Interactivity and the Quiet Page

So it’s been a couple of big weeks for digital text (eBooks, eTexts, iBooks and more)! After my last post I wanted to expand a little on a couple of key points relating to digital texts that have significant importance in my view.

It’s not interactive

The first point relates to the buzz term “interactive”. You’re going to hear it a lot when referencing digital texts – “check out the interactive features”. The reality is that it’s not interactive at all. Pushing a button is not an interaction because there is no inter, the button doesn’t push back or start a discussion. It is an action, in much the same way as turning a page is an action, so in that sense print has been “interactive” all along. 99% of the “interactive” features available today are simple actions or manipulations, not interactions at all. I think it’s wrong to sell the technology this way because it confuses and clouds what the real benefits of digital texts are – that they are multimedia, multimodal, multiliteracy objects – that can be read, viewed, listened and actioned. Selling the benefits of this passive “interaction” also undercuts the big feature of this next generation of digital texts, which is real interactivity. Not with the text, but with people – other readers and students collaboratively reading, questioning, highlighting, notetaking, marking up. Think about the benefits of being able to tweet directly from a book, a referenced link and hastag subject – and have the replies displayed directly inside the book. That is interactive.

The Quiet Page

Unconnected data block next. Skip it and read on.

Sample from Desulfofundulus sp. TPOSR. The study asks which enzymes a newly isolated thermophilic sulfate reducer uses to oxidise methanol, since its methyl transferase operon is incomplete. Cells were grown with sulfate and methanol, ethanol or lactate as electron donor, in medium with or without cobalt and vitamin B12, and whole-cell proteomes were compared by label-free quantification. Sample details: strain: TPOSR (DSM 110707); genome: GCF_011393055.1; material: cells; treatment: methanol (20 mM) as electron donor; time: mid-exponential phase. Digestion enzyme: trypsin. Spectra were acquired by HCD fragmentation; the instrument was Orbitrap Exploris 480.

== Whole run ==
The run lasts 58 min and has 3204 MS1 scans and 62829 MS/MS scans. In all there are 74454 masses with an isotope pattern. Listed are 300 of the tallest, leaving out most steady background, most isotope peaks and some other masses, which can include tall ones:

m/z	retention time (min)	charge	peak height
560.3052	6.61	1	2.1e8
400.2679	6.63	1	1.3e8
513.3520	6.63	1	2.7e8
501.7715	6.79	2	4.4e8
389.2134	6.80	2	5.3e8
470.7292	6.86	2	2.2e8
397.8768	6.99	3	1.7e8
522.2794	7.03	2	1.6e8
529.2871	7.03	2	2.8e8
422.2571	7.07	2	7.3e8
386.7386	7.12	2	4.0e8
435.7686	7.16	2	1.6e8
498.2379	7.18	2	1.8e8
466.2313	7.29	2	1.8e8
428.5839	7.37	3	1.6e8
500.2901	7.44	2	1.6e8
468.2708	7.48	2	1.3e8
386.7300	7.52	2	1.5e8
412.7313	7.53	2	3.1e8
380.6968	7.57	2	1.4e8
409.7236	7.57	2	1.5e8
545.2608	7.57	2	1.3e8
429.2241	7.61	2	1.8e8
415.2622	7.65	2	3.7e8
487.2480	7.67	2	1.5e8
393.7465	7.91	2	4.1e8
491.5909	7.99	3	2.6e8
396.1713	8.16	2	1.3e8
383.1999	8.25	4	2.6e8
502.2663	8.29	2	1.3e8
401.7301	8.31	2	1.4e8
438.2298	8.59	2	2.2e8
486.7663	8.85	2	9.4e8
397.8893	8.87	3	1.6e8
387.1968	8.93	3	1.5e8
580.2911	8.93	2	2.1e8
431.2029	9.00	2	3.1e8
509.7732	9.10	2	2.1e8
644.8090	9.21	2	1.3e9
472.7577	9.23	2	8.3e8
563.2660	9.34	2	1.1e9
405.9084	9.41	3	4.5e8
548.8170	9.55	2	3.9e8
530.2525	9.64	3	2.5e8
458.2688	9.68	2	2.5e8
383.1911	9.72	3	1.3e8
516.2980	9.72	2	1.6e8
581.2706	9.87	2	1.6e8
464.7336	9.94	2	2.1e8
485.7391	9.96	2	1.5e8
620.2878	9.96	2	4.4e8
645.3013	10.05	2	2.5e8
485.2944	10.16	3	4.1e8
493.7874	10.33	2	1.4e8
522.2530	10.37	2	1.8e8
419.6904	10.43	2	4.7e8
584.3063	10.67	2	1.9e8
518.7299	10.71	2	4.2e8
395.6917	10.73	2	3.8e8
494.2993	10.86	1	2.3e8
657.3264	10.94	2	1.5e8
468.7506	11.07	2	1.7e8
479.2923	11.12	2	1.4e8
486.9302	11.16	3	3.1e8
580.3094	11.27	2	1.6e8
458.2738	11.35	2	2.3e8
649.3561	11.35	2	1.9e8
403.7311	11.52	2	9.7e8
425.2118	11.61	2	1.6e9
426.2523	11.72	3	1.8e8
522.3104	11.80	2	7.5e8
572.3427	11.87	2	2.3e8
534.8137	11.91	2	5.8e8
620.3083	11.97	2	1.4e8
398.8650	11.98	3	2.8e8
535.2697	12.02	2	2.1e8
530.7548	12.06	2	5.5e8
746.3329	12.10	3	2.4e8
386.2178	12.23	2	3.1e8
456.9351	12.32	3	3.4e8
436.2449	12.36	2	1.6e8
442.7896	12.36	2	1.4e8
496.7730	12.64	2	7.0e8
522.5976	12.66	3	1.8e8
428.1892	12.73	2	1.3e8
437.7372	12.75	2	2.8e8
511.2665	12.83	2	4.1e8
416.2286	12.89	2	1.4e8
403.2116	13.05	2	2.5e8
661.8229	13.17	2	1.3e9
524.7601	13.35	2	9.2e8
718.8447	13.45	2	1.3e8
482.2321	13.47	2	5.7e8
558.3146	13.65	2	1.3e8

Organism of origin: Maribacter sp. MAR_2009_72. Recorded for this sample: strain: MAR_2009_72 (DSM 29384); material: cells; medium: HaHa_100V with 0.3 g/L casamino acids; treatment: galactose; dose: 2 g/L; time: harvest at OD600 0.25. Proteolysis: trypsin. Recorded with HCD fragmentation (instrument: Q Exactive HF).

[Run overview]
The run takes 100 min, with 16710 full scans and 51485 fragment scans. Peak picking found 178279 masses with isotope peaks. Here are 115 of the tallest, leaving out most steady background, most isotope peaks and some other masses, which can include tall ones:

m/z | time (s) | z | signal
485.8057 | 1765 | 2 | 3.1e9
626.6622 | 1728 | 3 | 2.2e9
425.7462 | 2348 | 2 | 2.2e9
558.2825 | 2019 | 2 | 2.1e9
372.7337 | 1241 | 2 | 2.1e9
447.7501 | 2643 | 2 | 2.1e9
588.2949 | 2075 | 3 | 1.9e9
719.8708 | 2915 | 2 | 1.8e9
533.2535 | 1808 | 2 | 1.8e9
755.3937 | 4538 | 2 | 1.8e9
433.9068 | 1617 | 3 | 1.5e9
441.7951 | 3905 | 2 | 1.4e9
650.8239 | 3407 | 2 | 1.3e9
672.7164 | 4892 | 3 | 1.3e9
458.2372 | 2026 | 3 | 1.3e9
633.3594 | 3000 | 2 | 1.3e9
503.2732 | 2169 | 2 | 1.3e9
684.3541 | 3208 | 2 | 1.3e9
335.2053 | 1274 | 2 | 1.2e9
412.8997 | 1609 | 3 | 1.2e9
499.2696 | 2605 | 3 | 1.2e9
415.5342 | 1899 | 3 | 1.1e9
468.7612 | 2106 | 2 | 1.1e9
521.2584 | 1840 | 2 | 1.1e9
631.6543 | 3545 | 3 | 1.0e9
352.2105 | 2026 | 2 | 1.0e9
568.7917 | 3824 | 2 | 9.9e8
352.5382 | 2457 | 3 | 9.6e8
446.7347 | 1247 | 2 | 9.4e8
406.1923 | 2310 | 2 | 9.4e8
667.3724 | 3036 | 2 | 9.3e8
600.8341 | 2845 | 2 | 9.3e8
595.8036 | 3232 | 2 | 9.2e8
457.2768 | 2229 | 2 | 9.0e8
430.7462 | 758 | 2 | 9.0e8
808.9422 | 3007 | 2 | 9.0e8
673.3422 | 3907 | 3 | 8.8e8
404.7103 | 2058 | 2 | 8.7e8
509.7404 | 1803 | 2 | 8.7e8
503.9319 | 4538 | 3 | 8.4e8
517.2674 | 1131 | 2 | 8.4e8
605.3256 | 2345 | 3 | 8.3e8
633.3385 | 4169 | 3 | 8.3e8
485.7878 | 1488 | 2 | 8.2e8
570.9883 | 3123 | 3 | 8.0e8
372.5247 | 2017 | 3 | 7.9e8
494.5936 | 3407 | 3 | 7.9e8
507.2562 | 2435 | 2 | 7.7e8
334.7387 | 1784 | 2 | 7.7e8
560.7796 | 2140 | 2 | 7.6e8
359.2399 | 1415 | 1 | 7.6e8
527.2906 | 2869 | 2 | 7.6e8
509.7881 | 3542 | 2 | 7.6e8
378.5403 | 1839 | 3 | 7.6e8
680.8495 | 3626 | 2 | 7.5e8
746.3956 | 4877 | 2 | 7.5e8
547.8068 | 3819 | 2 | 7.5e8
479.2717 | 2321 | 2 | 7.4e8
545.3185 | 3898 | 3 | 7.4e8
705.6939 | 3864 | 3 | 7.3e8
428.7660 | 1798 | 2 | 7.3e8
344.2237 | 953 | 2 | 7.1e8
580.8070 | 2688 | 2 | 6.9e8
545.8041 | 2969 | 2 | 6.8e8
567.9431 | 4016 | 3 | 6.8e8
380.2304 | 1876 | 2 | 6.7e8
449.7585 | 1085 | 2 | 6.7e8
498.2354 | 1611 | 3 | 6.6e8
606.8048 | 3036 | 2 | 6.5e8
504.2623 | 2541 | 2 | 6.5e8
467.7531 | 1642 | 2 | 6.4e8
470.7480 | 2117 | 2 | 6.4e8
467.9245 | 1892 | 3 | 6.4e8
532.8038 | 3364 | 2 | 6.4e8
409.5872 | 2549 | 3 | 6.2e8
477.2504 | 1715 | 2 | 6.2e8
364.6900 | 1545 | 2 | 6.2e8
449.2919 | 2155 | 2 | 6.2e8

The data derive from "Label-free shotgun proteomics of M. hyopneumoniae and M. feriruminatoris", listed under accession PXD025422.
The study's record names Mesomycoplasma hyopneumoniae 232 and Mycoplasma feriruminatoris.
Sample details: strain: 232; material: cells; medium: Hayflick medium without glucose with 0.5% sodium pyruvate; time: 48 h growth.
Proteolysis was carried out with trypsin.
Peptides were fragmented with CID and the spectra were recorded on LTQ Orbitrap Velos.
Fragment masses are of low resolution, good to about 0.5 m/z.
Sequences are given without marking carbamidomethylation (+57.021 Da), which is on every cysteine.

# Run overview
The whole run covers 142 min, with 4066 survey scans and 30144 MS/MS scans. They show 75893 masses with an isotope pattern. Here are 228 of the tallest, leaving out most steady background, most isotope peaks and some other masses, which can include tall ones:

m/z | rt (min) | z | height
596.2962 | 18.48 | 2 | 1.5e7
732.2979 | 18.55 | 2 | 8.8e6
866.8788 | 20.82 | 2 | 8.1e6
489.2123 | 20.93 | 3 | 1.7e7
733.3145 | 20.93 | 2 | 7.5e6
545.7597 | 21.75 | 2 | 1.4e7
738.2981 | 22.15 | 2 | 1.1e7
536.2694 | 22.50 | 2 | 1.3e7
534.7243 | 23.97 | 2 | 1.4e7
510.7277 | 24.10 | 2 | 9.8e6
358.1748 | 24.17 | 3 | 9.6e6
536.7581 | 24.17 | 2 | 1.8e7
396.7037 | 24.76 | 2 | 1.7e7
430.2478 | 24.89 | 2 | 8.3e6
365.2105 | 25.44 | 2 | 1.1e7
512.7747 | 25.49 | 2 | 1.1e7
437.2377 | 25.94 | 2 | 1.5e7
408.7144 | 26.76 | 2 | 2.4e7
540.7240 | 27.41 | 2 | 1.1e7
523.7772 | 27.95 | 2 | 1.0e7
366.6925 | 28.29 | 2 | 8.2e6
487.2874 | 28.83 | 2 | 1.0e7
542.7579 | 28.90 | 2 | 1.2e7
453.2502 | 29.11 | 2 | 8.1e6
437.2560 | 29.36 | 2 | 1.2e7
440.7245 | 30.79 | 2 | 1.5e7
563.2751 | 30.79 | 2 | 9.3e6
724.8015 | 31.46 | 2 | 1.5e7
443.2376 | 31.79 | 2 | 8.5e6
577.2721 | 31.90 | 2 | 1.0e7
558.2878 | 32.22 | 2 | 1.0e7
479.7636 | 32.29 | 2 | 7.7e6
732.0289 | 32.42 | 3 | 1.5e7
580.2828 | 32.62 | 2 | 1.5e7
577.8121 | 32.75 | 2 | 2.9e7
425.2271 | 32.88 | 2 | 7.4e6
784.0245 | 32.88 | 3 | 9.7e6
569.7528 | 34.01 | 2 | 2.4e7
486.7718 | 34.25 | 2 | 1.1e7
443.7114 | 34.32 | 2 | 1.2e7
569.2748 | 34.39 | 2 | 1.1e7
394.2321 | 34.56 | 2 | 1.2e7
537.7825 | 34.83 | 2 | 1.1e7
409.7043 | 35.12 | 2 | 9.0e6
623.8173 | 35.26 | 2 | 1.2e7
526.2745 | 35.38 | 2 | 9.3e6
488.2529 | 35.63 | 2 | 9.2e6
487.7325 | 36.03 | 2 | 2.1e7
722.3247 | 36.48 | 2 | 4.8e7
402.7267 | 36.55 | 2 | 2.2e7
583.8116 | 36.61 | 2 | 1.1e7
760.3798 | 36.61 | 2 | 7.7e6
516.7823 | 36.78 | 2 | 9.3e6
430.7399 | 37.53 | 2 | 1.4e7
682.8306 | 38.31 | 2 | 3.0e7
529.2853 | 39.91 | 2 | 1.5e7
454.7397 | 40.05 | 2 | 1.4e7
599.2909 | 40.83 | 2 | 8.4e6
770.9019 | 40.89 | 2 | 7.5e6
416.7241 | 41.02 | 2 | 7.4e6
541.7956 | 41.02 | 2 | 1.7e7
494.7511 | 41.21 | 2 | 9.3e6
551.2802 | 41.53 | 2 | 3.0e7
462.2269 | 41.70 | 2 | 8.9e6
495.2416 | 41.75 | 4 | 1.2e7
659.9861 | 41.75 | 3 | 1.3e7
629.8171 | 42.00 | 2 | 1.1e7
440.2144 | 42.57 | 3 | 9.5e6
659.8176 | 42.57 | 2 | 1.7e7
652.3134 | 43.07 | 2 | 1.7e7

The other point I wanted to make was the need for the ‘quiet page’. While a media rich, action rich, interactive digital texts sound amazing we must not forget the power of the words themselves. In many cases it is more important to concentrate on the words rather than the video, graph or photo – as they explain rather than simply illustrate. Therefore digital texts need the ability to turn off features. A while ago when I started thinking about this I imagined a digital text as a layered object, where at its heart was the quiet page – just the text. I heard this term the “quiet page” on a radio interview so sorry fpr not quoting the source, but i think it encapsulates perfectly the concept of distraction free text. From that base level you could turn on and off different layers. Each ‘feature’ would have its own layer – photos, videos, actions, interactive, notes, bookmarks, widgets – and these could be turned on and off as the user desired. This would be perfectly suited to touch devices that can handle gestures where one can manipulate and perform an action physically – dialling in the layers as desired. I am really excited about this next generation of digital texts – I really can’t wait to start playing with the new iBooks format or my new Kindle touch I ordered today.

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